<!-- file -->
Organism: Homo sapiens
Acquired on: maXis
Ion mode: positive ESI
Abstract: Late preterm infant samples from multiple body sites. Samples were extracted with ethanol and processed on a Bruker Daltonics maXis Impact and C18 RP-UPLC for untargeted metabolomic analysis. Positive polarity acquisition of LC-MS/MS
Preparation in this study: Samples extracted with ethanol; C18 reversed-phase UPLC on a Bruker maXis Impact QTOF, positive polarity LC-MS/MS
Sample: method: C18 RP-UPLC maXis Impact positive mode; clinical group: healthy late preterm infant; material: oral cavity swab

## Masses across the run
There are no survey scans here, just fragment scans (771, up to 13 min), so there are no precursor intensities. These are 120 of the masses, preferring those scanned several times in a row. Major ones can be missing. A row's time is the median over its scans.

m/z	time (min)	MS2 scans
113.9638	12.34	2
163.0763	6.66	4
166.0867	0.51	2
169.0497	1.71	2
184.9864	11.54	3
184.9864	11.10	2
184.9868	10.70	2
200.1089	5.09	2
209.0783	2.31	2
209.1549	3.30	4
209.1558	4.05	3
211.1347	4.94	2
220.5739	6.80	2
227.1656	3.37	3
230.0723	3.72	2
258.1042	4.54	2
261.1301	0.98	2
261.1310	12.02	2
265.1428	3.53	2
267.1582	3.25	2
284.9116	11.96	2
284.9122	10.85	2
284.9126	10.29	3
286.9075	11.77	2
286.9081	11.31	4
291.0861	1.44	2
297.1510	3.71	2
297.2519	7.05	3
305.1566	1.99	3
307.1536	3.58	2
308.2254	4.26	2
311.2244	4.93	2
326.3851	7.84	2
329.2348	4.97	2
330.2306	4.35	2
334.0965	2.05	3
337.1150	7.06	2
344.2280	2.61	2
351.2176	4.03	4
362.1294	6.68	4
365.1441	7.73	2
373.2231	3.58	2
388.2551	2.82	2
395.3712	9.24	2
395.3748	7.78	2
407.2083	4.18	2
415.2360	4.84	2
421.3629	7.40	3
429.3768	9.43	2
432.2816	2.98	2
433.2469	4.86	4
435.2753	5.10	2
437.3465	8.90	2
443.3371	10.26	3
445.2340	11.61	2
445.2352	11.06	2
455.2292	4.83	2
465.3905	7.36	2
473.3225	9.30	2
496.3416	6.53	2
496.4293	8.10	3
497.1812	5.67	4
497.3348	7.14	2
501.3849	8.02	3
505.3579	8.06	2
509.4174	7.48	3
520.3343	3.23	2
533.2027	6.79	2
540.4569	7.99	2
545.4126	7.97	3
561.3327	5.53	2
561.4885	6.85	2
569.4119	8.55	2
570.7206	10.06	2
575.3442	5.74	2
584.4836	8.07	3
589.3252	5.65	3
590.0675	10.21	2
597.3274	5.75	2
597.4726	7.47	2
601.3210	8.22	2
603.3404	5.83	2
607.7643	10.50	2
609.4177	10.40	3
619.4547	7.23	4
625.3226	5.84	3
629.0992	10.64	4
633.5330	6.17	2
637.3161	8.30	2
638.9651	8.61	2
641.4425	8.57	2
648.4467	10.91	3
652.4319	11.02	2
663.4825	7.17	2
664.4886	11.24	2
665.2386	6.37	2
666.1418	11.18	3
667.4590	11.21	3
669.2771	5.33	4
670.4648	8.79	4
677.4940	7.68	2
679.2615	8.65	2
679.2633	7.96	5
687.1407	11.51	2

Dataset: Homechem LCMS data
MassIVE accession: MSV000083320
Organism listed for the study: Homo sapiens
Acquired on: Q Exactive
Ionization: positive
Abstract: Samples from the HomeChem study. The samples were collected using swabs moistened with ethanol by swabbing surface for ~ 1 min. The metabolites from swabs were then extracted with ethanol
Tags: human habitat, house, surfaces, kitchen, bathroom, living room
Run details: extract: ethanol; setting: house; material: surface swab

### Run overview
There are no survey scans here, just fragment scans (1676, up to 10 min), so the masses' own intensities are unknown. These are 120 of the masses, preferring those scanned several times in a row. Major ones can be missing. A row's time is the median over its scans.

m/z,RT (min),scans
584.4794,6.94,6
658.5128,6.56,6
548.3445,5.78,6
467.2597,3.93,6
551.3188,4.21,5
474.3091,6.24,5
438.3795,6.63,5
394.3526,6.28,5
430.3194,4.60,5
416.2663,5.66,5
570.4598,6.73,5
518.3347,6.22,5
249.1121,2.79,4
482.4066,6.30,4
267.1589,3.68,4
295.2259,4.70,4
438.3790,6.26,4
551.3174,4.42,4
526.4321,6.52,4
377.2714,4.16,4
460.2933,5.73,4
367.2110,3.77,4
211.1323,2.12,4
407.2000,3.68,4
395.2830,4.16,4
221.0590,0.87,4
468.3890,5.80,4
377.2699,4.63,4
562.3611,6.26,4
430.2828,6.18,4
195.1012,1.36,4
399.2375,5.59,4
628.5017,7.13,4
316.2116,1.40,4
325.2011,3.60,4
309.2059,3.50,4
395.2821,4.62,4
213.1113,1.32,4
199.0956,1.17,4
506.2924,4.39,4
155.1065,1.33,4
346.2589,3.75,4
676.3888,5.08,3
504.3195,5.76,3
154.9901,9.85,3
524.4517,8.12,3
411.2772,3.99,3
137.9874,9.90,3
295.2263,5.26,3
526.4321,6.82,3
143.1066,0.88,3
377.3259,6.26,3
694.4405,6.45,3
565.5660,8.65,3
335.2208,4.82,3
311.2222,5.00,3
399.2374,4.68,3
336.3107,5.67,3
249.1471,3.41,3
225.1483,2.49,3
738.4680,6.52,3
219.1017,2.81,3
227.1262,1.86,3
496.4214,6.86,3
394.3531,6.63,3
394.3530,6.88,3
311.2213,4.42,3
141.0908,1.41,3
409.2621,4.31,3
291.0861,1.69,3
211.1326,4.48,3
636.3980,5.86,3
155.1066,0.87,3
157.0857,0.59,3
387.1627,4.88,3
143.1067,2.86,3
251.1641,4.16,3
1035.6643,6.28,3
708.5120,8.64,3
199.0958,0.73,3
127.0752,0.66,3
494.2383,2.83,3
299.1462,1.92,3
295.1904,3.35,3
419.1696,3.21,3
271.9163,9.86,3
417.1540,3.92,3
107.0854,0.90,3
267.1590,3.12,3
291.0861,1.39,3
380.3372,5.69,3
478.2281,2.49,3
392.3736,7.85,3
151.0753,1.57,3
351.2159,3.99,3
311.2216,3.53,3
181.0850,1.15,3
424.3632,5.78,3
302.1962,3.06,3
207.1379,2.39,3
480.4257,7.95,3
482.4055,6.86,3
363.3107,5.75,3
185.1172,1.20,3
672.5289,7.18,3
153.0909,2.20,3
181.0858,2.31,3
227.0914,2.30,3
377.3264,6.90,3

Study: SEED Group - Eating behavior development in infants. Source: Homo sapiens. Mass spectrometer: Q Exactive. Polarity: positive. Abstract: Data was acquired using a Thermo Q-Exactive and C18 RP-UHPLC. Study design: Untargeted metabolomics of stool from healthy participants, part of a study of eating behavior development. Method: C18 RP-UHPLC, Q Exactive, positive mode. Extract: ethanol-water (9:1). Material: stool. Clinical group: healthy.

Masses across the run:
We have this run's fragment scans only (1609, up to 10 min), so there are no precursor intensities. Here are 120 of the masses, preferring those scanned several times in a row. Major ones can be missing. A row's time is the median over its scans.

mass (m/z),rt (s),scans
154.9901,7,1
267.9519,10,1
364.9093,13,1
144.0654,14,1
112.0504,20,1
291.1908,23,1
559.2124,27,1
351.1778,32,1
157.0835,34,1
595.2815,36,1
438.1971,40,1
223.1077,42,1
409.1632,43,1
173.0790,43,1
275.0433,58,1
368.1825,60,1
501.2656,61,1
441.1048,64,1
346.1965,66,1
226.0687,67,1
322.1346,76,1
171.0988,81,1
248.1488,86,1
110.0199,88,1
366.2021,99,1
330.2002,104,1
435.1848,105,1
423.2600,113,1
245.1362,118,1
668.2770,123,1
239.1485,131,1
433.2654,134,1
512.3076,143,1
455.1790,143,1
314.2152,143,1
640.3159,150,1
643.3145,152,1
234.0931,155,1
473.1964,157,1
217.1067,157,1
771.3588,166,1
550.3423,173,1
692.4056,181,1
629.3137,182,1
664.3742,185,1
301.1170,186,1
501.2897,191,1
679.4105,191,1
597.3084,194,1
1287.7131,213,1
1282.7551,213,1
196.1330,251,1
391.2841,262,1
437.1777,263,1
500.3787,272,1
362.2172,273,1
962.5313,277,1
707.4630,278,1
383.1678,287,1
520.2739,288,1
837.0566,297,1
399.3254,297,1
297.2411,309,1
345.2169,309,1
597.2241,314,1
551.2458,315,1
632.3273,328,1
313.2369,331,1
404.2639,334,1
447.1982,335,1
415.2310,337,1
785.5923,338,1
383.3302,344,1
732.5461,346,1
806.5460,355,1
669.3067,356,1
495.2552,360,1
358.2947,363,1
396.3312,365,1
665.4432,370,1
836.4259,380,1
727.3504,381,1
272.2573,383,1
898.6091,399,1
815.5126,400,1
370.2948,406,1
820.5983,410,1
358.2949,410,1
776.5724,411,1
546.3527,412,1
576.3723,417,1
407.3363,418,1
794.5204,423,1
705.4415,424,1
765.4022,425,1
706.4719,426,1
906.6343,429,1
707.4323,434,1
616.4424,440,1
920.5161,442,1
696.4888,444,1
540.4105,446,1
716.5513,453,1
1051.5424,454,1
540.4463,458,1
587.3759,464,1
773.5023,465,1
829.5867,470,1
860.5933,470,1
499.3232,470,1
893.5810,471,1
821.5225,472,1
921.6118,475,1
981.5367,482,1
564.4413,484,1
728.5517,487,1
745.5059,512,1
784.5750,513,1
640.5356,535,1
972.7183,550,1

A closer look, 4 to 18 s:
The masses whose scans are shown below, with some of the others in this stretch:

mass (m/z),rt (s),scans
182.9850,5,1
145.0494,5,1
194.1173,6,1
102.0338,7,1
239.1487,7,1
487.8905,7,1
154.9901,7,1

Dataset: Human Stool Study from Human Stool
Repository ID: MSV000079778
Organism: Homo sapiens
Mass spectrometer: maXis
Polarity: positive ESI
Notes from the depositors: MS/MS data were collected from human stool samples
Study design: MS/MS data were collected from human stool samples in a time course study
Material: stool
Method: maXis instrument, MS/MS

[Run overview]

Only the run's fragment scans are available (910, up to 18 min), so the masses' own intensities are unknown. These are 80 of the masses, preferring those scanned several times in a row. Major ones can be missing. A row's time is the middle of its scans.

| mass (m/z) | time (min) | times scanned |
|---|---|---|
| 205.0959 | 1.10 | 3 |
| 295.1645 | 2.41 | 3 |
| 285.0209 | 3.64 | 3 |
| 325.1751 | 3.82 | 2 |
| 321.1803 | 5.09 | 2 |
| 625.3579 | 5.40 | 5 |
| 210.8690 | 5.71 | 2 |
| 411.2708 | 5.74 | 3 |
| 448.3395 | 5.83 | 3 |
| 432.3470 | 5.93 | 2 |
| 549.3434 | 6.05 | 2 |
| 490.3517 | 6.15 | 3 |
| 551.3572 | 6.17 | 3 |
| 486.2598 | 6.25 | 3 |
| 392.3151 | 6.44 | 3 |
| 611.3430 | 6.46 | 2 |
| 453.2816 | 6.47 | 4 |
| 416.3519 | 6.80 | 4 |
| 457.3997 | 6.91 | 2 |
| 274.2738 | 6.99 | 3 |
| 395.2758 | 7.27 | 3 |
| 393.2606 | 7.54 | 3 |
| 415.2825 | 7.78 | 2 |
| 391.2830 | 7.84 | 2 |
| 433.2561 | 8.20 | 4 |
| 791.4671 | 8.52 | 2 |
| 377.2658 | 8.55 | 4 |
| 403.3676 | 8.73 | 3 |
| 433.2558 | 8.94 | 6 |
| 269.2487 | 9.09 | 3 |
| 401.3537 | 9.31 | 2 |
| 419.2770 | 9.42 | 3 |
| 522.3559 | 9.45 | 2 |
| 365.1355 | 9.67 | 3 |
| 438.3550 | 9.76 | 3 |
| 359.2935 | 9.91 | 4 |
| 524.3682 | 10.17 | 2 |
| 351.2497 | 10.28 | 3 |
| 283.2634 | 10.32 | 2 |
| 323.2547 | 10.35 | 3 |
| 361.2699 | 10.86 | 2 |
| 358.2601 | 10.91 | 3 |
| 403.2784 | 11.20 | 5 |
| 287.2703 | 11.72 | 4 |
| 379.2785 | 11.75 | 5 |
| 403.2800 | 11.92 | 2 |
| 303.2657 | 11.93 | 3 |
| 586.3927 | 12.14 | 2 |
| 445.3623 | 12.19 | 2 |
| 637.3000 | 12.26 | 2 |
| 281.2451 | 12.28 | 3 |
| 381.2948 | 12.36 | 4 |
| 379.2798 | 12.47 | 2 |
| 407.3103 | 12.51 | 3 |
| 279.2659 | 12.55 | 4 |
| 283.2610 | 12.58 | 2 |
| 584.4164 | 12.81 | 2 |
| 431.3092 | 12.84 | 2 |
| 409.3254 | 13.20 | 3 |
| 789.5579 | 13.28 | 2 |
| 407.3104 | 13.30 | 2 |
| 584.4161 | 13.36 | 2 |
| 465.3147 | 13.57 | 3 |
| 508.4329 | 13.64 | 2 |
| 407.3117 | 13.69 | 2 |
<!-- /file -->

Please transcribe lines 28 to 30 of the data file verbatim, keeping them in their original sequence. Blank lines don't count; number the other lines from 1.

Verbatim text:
265.1428	3.53	2
267.1582	3.25	2
284.9116	11.96	2